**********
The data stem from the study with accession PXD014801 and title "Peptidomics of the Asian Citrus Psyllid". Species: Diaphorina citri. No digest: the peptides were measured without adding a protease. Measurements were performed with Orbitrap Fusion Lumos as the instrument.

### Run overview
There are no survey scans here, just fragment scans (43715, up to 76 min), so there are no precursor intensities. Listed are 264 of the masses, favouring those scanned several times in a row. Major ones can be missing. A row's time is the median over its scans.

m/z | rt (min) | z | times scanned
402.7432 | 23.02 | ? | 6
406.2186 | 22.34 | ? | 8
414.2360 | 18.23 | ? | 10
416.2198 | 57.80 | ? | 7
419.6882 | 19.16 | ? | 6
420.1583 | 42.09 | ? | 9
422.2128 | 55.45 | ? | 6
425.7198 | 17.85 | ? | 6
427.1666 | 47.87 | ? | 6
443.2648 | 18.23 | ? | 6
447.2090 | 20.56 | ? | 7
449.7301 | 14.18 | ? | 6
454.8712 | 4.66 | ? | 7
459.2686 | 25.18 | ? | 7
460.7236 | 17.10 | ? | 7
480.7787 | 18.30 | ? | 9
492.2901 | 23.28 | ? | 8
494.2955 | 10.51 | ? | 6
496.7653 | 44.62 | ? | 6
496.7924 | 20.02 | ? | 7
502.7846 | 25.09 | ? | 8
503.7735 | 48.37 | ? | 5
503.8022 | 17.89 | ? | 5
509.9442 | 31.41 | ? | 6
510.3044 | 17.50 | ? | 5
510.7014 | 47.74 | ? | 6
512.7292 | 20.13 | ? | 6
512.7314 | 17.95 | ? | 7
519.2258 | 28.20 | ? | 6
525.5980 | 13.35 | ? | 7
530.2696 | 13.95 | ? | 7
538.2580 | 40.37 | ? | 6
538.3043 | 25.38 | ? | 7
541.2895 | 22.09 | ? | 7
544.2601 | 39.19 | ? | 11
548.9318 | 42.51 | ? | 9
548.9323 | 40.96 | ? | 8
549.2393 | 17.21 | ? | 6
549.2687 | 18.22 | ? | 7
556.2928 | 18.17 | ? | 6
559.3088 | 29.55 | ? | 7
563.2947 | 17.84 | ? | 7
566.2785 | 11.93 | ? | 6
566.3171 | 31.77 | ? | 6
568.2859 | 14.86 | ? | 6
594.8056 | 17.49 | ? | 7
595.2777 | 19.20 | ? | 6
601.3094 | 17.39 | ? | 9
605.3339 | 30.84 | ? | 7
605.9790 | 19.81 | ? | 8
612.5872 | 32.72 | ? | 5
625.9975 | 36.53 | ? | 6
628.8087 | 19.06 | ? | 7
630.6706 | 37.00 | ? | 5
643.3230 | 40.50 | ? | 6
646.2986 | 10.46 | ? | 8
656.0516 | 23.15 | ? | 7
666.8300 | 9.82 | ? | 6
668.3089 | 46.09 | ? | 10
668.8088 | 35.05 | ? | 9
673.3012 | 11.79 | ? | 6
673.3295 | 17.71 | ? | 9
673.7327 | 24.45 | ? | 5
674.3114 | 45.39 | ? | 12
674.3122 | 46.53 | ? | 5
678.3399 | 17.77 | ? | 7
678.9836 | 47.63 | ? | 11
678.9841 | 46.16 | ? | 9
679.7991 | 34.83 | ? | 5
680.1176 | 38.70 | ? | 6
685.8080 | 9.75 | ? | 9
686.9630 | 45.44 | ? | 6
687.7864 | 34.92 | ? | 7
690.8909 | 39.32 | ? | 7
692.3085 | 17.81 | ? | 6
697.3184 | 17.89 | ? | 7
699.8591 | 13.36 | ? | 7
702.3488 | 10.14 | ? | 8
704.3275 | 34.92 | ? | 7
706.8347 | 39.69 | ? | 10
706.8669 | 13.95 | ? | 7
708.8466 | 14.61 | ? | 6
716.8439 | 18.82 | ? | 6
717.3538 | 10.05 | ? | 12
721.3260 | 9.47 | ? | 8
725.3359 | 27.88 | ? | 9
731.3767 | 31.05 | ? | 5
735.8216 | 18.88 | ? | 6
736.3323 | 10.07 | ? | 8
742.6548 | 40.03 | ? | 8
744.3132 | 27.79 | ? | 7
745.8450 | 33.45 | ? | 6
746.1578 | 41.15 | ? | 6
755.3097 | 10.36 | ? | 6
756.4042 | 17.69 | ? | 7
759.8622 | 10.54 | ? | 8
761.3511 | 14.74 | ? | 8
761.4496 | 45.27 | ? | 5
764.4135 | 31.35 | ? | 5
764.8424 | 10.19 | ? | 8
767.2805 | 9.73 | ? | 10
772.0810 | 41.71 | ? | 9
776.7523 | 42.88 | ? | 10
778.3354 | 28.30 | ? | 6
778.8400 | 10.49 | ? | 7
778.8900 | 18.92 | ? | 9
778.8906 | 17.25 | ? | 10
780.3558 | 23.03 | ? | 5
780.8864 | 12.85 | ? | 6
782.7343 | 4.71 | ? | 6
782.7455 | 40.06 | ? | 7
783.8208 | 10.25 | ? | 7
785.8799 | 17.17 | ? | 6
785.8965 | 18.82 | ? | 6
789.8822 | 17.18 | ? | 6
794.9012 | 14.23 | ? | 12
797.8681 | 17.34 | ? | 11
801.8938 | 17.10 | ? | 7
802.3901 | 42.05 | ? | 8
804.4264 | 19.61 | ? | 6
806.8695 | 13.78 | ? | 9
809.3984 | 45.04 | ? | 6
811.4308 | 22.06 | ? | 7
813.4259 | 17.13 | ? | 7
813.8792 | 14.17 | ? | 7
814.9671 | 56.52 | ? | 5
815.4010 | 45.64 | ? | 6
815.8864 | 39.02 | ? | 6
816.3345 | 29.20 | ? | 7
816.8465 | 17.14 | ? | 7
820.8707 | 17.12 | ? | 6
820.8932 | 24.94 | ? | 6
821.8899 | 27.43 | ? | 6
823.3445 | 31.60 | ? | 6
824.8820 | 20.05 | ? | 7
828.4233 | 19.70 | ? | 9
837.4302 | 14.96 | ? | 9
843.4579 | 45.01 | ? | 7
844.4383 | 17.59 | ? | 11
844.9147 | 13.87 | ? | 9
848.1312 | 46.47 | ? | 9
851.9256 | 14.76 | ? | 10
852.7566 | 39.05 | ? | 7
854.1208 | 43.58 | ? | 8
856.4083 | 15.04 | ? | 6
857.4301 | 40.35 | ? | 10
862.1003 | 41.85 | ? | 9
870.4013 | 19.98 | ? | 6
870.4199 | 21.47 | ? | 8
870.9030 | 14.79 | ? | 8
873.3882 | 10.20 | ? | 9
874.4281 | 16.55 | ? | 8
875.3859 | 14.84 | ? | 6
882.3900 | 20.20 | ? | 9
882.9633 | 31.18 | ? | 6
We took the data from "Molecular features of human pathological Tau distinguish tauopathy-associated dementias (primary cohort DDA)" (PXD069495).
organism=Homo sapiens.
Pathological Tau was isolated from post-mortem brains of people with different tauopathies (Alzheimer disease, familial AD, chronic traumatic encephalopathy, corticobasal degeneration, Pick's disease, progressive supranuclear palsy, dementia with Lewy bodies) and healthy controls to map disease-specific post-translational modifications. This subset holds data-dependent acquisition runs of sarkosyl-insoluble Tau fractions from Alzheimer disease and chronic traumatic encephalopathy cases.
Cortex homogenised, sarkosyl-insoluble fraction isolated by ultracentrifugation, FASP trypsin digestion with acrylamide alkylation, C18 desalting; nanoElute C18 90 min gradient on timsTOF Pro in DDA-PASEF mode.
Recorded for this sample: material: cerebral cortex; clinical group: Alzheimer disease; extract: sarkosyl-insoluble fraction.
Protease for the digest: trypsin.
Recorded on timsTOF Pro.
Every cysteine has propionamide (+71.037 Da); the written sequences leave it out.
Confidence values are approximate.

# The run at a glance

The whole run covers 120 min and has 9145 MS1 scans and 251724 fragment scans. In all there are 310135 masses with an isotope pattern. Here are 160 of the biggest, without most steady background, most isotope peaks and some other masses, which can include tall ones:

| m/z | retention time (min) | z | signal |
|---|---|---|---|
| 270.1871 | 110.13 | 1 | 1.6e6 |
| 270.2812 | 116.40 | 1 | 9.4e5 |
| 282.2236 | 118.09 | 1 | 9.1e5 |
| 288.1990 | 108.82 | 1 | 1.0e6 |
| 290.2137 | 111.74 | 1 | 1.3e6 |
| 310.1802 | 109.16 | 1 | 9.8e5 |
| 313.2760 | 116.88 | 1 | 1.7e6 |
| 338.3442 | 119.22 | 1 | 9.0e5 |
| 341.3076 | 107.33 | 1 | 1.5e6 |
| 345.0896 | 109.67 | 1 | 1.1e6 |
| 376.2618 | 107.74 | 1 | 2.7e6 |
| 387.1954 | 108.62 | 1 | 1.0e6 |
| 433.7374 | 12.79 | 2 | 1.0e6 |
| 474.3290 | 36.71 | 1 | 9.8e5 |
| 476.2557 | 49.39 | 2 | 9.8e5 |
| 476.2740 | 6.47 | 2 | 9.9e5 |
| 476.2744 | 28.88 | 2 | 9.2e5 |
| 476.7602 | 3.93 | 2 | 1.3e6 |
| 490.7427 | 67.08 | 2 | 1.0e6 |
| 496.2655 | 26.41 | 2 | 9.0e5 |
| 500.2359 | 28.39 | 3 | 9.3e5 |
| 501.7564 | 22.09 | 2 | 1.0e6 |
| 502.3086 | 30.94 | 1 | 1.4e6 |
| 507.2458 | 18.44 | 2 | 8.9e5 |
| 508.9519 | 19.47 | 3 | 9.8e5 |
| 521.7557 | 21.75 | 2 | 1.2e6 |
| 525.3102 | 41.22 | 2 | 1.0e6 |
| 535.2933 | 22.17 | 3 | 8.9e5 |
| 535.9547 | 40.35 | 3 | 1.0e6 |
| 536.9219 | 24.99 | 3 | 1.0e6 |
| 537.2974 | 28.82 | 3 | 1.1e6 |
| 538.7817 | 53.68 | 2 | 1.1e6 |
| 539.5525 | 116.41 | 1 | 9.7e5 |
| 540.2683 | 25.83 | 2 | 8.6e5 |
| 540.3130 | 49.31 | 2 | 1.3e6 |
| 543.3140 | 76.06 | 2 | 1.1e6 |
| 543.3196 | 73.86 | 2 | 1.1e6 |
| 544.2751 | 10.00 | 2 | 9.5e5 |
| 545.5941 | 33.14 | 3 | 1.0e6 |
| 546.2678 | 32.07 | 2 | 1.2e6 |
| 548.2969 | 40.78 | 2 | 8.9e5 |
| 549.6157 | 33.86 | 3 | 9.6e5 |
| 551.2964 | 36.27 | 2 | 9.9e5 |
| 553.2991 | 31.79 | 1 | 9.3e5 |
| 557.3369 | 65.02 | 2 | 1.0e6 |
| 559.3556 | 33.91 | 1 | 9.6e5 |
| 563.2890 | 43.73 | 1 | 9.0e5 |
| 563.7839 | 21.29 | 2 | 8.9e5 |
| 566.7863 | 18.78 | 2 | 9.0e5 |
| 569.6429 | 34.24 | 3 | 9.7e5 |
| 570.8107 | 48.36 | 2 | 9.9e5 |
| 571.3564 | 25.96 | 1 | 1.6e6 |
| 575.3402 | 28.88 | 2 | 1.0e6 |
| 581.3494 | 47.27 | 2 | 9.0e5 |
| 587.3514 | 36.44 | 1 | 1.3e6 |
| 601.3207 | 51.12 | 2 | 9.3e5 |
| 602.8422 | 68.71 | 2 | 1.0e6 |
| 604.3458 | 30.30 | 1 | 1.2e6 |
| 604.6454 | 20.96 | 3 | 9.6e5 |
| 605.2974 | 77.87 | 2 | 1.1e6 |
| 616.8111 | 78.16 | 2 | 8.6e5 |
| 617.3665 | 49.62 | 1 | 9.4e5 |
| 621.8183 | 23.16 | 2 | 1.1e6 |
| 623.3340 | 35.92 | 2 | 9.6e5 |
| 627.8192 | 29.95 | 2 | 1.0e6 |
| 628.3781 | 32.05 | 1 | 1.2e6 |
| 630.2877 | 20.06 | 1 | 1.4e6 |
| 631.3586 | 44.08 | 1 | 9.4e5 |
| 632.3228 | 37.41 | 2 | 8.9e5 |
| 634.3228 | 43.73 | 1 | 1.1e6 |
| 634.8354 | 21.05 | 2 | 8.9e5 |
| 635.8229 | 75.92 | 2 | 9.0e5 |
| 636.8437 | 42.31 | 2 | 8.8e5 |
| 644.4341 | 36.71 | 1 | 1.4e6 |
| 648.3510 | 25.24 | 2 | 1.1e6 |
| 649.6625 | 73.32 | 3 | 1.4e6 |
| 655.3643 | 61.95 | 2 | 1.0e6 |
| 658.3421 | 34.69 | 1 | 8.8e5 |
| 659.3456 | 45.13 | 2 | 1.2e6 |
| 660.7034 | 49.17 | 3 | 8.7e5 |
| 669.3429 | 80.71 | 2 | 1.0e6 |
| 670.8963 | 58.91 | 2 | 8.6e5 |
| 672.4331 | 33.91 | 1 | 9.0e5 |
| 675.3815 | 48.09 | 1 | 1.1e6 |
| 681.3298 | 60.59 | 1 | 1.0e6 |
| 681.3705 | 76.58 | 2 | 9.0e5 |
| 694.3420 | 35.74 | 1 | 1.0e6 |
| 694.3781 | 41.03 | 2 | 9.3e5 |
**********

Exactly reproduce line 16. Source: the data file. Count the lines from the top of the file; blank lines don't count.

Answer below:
449.7301 | 14.18 | ? | 6